Coromandel

Wildm an of Australasia.

Etymology: From the mountain range. Variant names: Forest taniwah, Hairy moehau, Matau, Moehau monster, Toangina, Tu-uhourangi.

Physical description: Covered with red or silver hair.

Habitat: Caves.

Distribution: Coromandel Range, Waikato River, and Tongariro National Park, North Island, New Zealand; Cameron Mountains, Mil-ford Wilderness, and Lake Wakatipu, South Island, New Zealand.

Significant sightings: In 1878, gold prospectors on Martha Hill in Waihi reported large, long-haired man-beasts carrying stone knives, hand axes, and wooden clubs.

Large, five-toed, humanlike footprints were found embedded in mud along a creek in 1903 by miners in the Karangahake Gorge.

In early February 1952, hunters Douglas Tainvhana and Roy Norman got a fleeting glimpse of a hairy man running along a track on the Coromandel Peninsula.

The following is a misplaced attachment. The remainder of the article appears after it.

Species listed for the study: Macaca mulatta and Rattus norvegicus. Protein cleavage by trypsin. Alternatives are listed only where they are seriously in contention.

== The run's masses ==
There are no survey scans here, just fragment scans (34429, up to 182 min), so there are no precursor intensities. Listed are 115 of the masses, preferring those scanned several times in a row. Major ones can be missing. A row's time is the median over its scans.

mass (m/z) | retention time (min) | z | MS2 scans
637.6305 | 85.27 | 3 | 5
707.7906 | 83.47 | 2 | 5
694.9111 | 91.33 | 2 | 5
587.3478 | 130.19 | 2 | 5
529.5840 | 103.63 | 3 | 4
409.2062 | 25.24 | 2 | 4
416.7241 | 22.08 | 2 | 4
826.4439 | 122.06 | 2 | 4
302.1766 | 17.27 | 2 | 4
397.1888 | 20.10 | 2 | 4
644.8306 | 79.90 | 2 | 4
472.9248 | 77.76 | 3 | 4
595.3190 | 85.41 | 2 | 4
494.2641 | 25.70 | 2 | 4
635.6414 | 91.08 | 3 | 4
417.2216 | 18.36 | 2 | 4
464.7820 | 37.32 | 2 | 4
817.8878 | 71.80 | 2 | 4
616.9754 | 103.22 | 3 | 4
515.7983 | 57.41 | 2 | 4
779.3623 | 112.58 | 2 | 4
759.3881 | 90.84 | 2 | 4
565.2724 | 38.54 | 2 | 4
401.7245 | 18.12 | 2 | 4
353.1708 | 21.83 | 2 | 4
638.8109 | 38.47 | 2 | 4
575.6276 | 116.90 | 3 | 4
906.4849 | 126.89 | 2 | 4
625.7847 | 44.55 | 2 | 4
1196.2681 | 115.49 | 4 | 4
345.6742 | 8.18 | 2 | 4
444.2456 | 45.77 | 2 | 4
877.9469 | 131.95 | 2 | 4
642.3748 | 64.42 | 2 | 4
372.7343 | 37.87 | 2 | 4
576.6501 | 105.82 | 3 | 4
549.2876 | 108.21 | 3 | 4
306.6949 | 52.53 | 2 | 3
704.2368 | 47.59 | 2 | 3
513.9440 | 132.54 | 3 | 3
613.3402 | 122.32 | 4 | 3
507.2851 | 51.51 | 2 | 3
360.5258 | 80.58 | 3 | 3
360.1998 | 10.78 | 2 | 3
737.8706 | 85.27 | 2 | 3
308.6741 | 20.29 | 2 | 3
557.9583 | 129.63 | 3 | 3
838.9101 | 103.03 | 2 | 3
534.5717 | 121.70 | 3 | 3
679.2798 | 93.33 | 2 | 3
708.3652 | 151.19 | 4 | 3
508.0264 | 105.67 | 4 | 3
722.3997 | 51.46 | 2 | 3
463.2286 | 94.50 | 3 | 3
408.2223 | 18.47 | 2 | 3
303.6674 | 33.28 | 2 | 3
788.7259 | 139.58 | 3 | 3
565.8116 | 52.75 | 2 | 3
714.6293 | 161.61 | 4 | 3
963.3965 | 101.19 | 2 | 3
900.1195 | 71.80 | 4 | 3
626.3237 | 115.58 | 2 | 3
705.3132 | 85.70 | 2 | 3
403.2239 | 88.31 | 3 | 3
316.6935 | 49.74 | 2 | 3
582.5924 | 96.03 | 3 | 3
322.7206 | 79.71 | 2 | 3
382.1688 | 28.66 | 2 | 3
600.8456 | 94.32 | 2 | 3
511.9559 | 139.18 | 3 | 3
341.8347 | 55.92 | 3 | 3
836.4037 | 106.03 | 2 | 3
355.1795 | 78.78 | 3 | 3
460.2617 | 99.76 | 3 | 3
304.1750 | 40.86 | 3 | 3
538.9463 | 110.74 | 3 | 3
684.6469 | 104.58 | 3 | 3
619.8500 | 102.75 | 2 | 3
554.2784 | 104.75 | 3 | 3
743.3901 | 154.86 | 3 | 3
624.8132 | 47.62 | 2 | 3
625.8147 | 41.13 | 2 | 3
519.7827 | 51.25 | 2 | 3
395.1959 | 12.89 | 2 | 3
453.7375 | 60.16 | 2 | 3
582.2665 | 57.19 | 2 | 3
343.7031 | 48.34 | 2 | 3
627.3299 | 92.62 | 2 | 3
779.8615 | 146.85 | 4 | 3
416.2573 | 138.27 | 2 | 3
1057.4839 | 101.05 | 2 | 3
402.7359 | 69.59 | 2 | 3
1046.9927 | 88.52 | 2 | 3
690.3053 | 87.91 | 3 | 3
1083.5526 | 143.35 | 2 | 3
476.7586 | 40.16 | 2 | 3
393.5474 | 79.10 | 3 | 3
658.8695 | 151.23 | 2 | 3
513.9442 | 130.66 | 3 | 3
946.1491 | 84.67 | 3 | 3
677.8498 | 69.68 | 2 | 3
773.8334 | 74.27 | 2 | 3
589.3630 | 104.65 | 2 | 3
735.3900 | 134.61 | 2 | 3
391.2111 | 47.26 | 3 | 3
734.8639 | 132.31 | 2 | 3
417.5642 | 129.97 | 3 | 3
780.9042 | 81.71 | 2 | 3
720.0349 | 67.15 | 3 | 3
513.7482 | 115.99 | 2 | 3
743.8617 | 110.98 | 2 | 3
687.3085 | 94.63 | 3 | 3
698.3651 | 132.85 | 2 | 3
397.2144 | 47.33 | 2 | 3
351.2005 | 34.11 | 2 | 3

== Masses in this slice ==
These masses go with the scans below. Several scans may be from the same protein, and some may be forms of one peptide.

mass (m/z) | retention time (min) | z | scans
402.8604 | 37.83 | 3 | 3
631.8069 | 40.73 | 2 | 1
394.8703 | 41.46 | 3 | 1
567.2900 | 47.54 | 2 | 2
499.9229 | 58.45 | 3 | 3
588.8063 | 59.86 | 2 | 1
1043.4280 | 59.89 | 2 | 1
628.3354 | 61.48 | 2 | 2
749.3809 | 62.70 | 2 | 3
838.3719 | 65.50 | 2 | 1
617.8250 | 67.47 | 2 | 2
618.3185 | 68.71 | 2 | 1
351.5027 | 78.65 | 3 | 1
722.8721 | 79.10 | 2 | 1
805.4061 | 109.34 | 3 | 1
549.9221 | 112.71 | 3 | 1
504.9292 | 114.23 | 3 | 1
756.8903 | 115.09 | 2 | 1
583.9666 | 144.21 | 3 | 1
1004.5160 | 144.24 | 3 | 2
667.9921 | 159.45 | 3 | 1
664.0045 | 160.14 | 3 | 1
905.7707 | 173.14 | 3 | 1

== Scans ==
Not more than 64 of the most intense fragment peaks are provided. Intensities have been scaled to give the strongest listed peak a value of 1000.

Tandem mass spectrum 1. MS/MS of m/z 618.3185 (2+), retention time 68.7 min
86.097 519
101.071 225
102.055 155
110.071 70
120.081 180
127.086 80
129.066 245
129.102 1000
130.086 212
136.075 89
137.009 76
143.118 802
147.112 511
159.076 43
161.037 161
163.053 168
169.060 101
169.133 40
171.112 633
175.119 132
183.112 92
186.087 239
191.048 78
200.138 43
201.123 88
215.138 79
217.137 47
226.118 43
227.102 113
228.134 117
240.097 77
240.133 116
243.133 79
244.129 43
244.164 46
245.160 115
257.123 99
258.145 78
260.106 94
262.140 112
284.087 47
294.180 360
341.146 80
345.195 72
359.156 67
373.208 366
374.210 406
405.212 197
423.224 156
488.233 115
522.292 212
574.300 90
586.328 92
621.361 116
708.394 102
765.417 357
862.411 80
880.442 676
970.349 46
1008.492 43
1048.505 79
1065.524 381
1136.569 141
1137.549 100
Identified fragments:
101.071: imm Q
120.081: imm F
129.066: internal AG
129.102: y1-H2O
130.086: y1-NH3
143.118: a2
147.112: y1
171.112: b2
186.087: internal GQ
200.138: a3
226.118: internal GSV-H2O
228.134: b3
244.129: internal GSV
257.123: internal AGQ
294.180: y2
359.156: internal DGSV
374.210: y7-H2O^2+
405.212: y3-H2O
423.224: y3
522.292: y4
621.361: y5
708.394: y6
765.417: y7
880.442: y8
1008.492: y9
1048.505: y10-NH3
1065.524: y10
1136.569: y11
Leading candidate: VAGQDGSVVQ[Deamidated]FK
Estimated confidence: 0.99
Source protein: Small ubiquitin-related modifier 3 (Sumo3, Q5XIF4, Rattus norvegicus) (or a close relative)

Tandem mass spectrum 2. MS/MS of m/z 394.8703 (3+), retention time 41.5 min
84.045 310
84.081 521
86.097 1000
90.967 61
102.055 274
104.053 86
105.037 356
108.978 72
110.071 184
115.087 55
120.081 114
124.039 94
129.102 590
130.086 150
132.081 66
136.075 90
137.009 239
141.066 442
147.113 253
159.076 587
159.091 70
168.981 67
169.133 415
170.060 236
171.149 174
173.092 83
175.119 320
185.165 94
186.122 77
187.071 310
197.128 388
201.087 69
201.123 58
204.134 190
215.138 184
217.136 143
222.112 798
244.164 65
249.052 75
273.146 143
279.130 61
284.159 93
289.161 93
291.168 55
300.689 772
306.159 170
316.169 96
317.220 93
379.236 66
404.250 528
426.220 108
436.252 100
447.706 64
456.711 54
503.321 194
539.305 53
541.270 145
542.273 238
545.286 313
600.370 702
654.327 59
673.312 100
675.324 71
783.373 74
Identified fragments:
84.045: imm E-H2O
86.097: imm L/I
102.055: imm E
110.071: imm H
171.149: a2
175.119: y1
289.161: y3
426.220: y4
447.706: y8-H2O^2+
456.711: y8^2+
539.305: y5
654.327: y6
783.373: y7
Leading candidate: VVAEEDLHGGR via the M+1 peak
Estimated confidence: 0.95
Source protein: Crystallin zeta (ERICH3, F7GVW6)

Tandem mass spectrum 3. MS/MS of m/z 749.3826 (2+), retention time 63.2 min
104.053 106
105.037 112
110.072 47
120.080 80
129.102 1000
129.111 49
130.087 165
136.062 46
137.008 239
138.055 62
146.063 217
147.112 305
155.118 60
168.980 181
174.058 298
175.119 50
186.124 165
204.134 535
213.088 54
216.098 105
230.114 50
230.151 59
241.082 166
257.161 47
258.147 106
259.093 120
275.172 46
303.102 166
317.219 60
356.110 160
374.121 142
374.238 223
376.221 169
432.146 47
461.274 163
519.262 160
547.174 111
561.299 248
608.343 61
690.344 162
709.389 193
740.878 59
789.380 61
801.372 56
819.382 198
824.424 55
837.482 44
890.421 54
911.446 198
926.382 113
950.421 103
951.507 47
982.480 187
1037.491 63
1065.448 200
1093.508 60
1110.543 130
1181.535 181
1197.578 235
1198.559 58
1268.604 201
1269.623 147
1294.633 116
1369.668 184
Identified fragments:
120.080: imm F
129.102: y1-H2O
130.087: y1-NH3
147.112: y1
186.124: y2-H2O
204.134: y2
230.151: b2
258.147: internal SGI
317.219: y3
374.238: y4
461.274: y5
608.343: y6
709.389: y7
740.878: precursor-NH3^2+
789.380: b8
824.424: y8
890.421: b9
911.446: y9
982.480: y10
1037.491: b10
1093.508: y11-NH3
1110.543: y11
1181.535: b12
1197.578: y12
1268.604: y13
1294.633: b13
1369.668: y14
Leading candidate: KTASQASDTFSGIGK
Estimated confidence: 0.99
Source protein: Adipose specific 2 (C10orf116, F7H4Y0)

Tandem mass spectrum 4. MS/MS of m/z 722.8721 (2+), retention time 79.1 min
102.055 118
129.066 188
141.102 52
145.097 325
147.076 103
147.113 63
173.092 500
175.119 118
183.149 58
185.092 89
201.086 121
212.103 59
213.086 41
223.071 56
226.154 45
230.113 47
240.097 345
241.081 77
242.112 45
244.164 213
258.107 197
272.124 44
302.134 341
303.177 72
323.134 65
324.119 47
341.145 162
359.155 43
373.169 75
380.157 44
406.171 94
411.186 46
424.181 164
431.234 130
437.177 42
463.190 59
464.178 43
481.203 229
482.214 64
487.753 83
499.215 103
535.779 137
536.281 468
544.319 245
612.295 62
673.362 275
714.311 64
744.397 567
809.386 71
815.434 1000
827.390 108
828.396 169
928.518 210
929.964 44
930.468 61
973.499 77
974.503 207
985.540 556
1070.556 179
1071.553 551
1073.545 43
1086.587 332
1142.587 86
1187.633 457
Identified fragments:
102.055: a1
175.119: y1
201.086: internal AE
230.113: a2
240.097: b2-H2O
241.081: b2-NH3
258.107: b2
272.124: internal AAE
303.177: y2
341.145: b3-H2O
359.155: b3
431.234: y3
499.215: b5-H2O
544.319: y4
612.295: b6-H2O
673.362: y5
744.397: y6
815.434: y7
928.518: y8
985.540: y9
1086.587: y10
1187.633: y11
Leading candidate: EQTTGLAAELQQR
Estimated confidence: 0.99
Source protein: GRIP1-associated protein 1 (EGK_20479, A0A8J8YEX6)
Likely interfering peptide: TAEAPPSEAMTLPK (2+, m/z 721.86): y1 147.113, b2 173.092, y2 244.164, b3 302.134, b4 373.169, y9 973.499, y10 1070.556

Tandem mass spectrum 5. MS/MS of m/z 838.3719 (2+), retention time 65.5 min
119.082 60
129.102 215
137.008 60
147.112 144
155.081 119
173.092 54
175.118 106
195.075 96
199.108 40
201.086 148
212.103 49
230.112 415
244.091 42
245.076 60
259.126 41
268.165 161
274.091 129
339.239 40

In 1963, Carl McNeil saw an apelike creature running along a track bed on the Coromandel Peninsula.

Trevor Silcox was hunting wild pig with a companion in the Coromandel Range in 1972 when they spotted a 6-foot, naked man covered with dark hair moving through the scrub. Four tracks measuring 14 inches long and 7 inches wide were found.

Possible explanation: A surviving remnant of postulated pre-Maori inhabitants of New Zealand.

Sources: Craig Heinselman, "Hairy Maeroero," Crypto 4, no. 1 (January 2001): 2326; Rex Gilroy, Giants from the Dreamtime: The Yowie in Myth and Reality (Katoomba, N.S.W., Australia: URU, 2001).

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